“Every morning man. I’m telling you, you’re gonna want something serene,” my friend said.
“Yeah–okay,” I said, “but I just don’t want something over-played.”
It was a warm afternoon downtown. A good friend and I were perusing the sidewalk to check out the new classic movie cinema and asking each other where we’d like to wake up tomorrow morning if given the choice.
“As clique as it sounds, I’d want a beachfront property,” he said.
“Really?! That’s so clique it hurts, man.”
“Yeah, but I mean like open windowed, breeze rolling in, sun shining in your fa—-“
A loud screeching sound ensued, but we were too late. If I had been the one walking closer to the street, or even a foot or so more to the right, I would have gotten hit, too.
My friend was flipped when a deep purple Ford Fairlane swept his legs out from under him, juggled him for a moment, and left him drop like a stone onto the pavement, tumbling for a second before resting still in front of me. I didn’t say much at the time; I’d never seen a dead body and had thought it was like a dream for a moment.
It wasn’t until a thin little old woman dressed in heavy layers of gypsy clothing came shuffling out, cursing under her breath, and started trying to carry him away that I realized, ‘this might actually be happening.’
She looked up at me, undoubtedly seeing the tears beginning to well in my eyes. “Come come now,” she shrieked, speaking with urgency and tact, “tis’ nothin’ but spilt milk.”
“Spit—-spill huh, wait a second, get off him,” I yelled through blurry vision. “He needs help, call a doctor!”
“Pffft,” she snorted, “You Americans, a doctor can’t save him, boy, but perhaps I know someone who can,” she said, curling a finger at herself. “Besides, I can’t afford another insurance claim on my policy, now help me get his body—help me get him into the trunk,” she said.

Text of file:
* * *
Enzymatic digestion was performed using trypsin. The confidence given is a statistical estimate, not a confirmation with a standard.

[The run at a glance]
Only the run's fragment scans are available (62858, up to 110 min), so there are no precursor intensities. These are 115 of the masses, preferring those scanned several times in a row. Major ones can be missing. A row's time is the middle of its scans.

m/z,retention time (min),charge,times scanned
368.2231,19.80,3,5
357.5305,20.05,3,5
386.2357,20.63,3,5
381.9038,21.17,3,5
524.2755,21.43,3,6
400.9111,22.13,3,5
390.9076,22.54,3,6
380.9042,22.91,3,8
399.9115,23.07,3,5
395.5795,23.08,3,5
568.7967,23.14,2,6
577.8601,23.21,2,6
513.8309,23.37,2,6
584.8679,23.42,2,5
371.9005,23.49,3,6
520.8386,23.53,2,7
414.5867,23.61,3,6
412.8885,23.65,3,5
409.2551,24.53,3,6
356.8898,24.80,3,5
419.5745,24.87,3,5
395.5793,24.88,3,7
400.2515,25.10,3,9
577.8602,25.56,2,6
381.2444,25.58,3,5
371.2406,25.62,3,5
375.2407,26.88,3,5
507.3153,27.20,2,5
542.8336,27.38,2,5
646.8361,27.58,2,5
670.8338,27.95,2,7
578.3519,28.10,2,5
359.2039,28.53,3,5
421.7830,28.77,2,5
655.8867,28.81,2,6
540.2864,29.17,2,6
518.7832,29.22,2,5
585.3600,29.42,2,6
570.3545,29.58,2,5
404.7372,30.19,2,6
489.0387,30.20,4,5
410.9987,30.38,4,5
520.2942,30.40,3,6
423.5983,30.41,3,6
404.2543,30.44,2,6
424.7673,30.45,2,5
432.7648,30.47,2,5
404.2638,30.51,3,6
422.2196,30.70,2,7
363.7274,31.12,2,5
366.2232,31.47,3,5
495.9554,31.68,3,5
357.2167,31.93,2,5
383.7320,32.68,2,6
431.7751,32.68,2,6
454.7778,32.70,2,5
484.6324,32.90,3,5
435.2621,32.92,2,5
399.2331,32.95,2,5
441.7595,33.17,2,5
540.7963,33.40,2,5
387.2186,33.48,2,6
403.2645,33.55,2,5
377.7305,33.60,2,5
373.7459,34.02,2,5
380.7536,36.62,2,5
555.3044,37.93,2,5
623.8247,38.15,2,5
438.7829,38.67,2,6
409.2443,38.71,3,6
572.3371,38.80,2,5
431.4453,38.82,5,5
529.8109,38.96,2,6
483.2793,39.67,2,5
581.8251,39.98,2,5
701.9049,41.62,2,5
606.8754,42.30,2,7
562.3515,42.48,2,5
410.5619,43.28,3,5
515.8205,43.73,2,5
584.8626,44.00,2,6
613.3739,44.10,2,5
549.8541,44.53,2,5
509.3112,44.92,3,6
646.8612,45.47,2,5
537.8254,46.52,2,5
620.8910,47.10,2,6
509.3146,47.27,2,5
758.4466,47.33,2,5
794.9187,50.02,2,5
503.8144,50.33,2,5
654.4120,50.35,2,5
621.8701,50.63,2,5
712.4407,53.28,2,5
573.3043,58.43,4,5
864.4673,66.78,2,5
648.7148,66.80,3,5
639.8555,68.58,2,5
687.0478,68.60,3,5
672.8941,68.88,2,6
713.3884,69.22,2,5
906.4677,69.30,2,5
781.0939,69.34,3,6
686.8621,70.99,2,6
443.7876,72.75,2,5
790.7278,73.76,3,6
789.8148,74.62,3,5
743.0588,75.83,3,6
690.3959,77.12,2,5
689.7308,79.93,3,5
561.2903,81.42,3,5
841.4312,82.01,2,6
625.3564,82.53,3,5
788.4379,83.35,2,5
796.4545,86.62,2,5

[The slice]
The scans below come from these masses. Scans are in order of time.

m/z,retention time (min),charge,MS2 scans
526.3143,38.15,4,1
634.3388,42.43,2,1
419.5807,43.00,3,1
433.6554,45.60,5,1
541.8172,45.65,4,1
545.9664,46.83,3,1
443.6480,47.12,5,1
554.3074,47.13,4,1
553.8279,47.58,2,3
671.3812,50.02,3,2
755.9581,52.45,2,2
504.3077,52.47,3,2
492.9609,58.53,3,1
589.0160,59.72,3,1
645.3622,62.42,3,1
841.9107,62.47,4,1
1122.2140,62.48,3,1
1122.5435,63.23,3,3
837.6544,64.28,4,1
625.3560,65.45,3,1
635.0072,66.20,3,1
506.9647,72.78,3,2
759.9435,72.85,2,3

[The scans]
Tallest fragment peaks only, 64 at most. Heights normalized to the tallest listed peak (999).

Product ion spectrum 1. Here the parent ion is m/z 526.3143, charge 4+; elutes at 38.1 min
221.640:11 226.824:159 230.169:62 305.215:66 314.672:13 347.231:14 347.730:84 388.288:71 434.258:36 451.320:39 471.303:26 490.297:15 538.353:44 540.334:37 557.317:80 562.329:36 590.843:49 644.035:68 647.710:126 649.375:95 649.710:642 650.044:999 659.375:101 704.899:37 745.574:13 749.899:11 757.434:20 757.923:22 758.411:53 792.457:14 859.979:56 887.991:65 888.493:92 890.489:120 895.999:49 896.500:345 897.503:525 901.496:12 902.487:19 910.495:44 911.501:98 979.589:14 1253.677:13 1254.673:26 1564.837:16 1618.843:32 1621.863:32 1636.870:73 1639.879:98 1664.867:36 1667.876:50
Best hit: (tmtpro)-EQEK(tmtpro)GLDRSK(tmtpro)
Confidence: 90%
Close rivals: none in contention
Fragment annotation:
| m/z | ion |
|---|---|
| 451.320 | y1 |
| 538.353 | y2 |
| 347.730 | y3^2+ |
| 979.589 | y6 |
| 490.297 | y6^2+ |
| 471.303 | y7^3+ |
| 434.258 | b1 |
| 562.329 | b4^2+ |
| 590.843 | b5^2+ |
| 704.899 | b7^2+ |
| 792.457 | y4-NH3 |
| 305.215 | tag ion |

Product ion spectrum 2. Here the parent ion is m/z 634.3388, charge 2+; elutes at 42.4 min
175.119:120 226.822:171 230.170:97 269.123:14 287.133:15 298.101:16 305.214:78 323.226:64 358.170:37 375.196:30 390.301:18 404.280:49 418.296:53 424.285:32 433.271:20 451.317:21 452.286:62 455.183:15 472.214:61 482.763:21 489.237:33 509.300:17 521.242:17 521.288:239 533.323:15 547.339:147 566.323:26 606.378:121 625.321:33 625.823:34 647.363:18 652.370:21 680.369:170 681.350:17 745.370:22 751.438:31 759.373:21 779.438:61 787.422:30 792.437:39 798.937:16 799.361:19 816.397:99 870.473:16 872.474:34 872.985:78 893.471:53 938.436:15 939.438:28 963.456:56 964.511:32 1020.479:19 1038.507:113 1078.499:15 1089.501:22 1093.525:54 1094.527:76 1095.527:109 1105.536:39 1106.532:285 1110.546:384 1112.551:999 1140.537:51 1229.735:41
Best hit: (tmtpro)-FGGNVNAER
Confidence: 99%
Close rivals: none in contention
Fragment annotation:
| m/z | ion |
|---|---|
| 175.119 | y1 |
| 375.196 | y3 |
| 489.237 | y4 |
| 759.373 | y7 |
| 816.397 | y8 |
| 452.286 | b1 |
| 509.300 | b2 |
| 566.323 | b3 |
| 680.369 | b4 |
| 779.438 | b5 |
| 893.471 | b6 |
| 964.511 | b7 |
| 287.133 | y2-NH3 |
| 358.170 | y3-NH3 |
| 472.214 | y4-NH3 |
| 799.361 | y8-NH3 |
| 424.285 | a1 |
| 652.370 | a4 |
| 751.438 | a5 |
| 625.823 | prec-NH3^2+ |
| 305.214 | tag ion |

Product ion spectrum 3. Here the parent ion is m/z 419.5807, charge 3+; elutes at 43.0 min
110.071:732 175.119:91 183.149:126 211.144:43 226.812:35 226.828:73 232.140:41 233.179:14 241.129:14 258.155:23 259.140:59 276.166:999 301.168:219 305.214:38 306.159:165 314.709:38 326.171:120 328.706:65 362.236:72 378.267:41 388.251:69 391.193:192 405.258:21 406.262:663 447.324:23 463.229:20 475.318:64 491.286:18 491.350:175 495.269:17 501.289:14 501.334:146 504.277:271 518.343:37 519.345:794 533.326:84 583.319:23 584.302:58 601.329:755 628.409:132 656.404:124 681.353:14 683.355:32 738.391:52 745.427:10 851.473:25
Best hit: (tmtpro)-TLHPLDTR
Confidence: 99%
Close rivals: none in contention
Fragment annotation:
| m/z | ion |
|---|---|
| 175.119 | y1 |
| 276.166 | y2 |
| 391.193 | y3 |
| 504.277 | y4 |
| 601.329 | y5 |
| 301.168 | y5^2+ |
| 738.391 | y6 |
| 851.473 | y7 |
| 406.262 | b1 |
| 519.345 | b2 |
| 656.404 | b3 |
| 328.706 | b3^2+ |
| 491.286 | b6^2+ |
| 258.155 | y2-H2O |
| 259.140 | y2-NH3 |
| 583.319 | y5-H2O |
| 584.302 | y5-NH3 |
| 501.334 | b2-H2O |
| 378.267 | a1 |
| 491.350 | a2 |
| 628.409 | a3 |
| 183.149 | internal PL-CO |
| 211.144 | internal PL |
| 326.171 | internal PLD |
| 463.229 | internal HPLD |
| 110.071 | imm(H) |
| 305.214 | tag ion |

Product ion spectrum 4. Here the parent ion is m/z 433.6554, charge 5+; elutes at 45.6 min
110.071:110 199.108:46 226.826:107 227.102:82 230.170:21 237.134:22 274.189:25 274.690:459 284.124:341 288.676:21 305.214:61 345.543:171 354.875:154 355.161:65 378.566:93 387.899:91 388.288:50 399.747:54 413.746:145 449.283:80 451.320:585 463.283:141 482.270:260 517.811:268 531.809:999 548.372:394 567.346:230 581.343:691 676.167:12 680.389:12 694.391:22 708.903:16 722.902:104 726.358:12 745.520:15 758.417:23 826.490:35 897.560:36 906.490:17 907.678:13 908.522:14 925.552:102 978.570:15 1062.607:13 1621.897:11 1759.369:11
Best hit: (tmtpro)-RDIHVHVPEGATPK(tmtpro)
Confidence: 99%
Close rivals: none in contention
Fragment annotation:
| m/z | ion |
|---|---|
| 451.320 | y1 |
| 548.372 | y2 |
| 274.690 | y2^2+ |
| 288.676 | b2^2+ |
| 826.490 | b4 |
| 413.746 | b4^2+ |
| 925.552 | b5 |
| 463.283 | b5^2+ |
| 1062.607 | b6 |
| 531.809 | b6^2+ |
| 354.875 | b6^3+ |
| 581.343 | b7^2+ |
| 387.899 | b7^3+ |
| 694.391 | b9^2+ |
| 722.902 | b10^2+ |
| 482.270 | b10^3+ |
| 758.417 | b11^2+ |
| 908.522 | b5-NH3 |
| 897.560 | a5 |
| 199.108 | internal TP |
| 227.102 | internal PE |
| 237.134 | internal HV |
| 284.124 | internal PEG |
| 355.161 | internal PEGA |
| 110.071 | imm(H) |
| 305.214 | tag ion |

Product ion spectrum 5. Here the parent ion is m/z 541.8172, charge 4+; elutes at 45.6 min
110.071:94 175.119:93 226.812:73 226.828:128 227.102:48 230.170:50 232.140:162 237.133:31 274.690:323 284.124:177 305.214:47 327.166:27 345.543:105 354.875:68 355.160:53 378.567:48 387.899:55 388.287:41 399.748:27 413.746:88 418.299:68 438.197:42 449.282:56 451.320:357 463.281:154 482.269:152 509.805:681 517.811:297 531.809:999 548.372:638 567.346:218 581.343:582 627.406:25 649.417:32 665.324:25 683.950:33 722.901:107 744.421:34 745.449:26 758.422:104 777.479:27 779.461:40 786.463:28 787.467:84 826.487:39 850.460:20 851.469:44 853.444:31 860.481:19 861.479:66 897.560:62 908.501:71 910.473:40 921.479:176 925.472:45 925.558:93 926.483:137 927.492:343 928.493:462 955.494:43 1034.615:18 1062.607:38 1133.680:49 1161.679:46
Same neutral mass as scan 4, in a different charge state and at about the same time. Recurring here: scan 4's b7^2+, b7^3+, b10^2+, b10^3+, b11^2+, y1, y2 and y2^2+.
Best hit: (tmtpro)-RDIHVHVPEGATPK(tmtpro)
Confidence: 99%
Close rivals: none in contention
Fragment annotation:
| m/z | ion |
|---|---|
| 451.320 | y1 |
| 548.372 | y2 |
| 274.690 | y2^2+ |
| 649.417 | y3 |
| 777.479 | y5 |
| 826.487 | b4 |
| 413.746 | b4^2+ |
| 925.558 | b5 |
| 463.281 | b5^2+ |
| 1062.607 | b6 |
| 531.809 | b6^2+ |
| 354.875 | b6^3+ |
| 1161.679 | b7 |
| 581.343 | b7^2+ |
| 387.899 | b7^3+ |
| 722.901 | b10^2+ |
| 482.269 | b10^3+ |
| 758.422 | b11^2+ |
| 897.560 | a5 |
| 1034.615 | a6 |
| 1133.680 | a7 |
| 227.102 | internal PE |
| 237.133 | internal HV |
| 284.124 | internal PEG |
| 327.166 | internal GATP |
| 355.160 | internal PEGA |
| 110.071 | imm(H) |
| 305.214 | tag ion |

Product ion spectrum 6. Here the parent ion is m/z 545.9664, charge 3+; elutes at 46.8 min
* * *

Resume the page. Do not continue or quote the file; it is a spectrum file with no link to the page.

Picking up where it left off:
I was at a pause for a moment, but considering we were battling inter dimensional pizza demons just last week, my only thought was that this couldn’t possibly go wrong.
“Fine,” I said.
I got him loaded in the back after arguing that the trunk wasn’t the best place for him, and then we were off. For an elderly woman, her foot must’ve been the weight of a cinder block.
We were speeding through traffic, dipping and weaving until we pulled by the storefront of a palm reading shop. We pulled into the ally on the side. I popped out and the old gypsy was in a close second, urging at the door ahead.
I got him inside and laid him down on a table. The room we were in now was so odd that it sent chills up my spine. Where the windows had once been to let light in, they were now covered in cutouts of runes in all different color, showing strange hues and mixtures of light. The walls were decorated with very old posters (Look Into the Misty Eyes of the Beyond and Casey’s Cactus oil, two for five cents). Candles lined the walls in a descending choir, tallest in the back.
“Now what,” I asked,
“Now, I’ll do the incantation and you’ll sit quietly and watch, boy. See how that works,” she sneered.
I stood back and watched as she began whispering words that sounded completely made up.
“Kodogig creelinia, opa schimney vie. Opa schimney vie. OPA SHIMNEY VIE,” she shouted.
“Oh, forgot the jade —heheh, sorry,” she said through an apologetic grin. “OPA SHIMNEY VIE,” she repeated.
My friend’s body began jerking. The internal popping and snapping of bones could be heard as he became less and less contorted, until finally, he stopped moving altogether. I looked to her, then to him, and back to her.
“Did it work,” I asked
“Arggghhhhh!” My friend sat bolt up and began yelling in whispers that took all of his breath with each saying. “What the fu–. What the fu–. What the fu–. Wha–.” His head dropped back onto the table.
He was out cold, but alive.
“He’s fixed,” the gypsy said smiling like a mad woman, holding her hands above her head and jingling the jewelry on her wrists. “Now,” she said pointing at the door, “Outta my shop, boy.”
“Gladly,” I said.
In the cozy chairs of his study, we sat musing the rest of that evening about what we were discussing before was hit by the gypsy.
“I’ve changed my mind,” he said.
“Oh,” I said, perking my ear.
“Yeah, I just want to wake up tomorrow morning,” he said.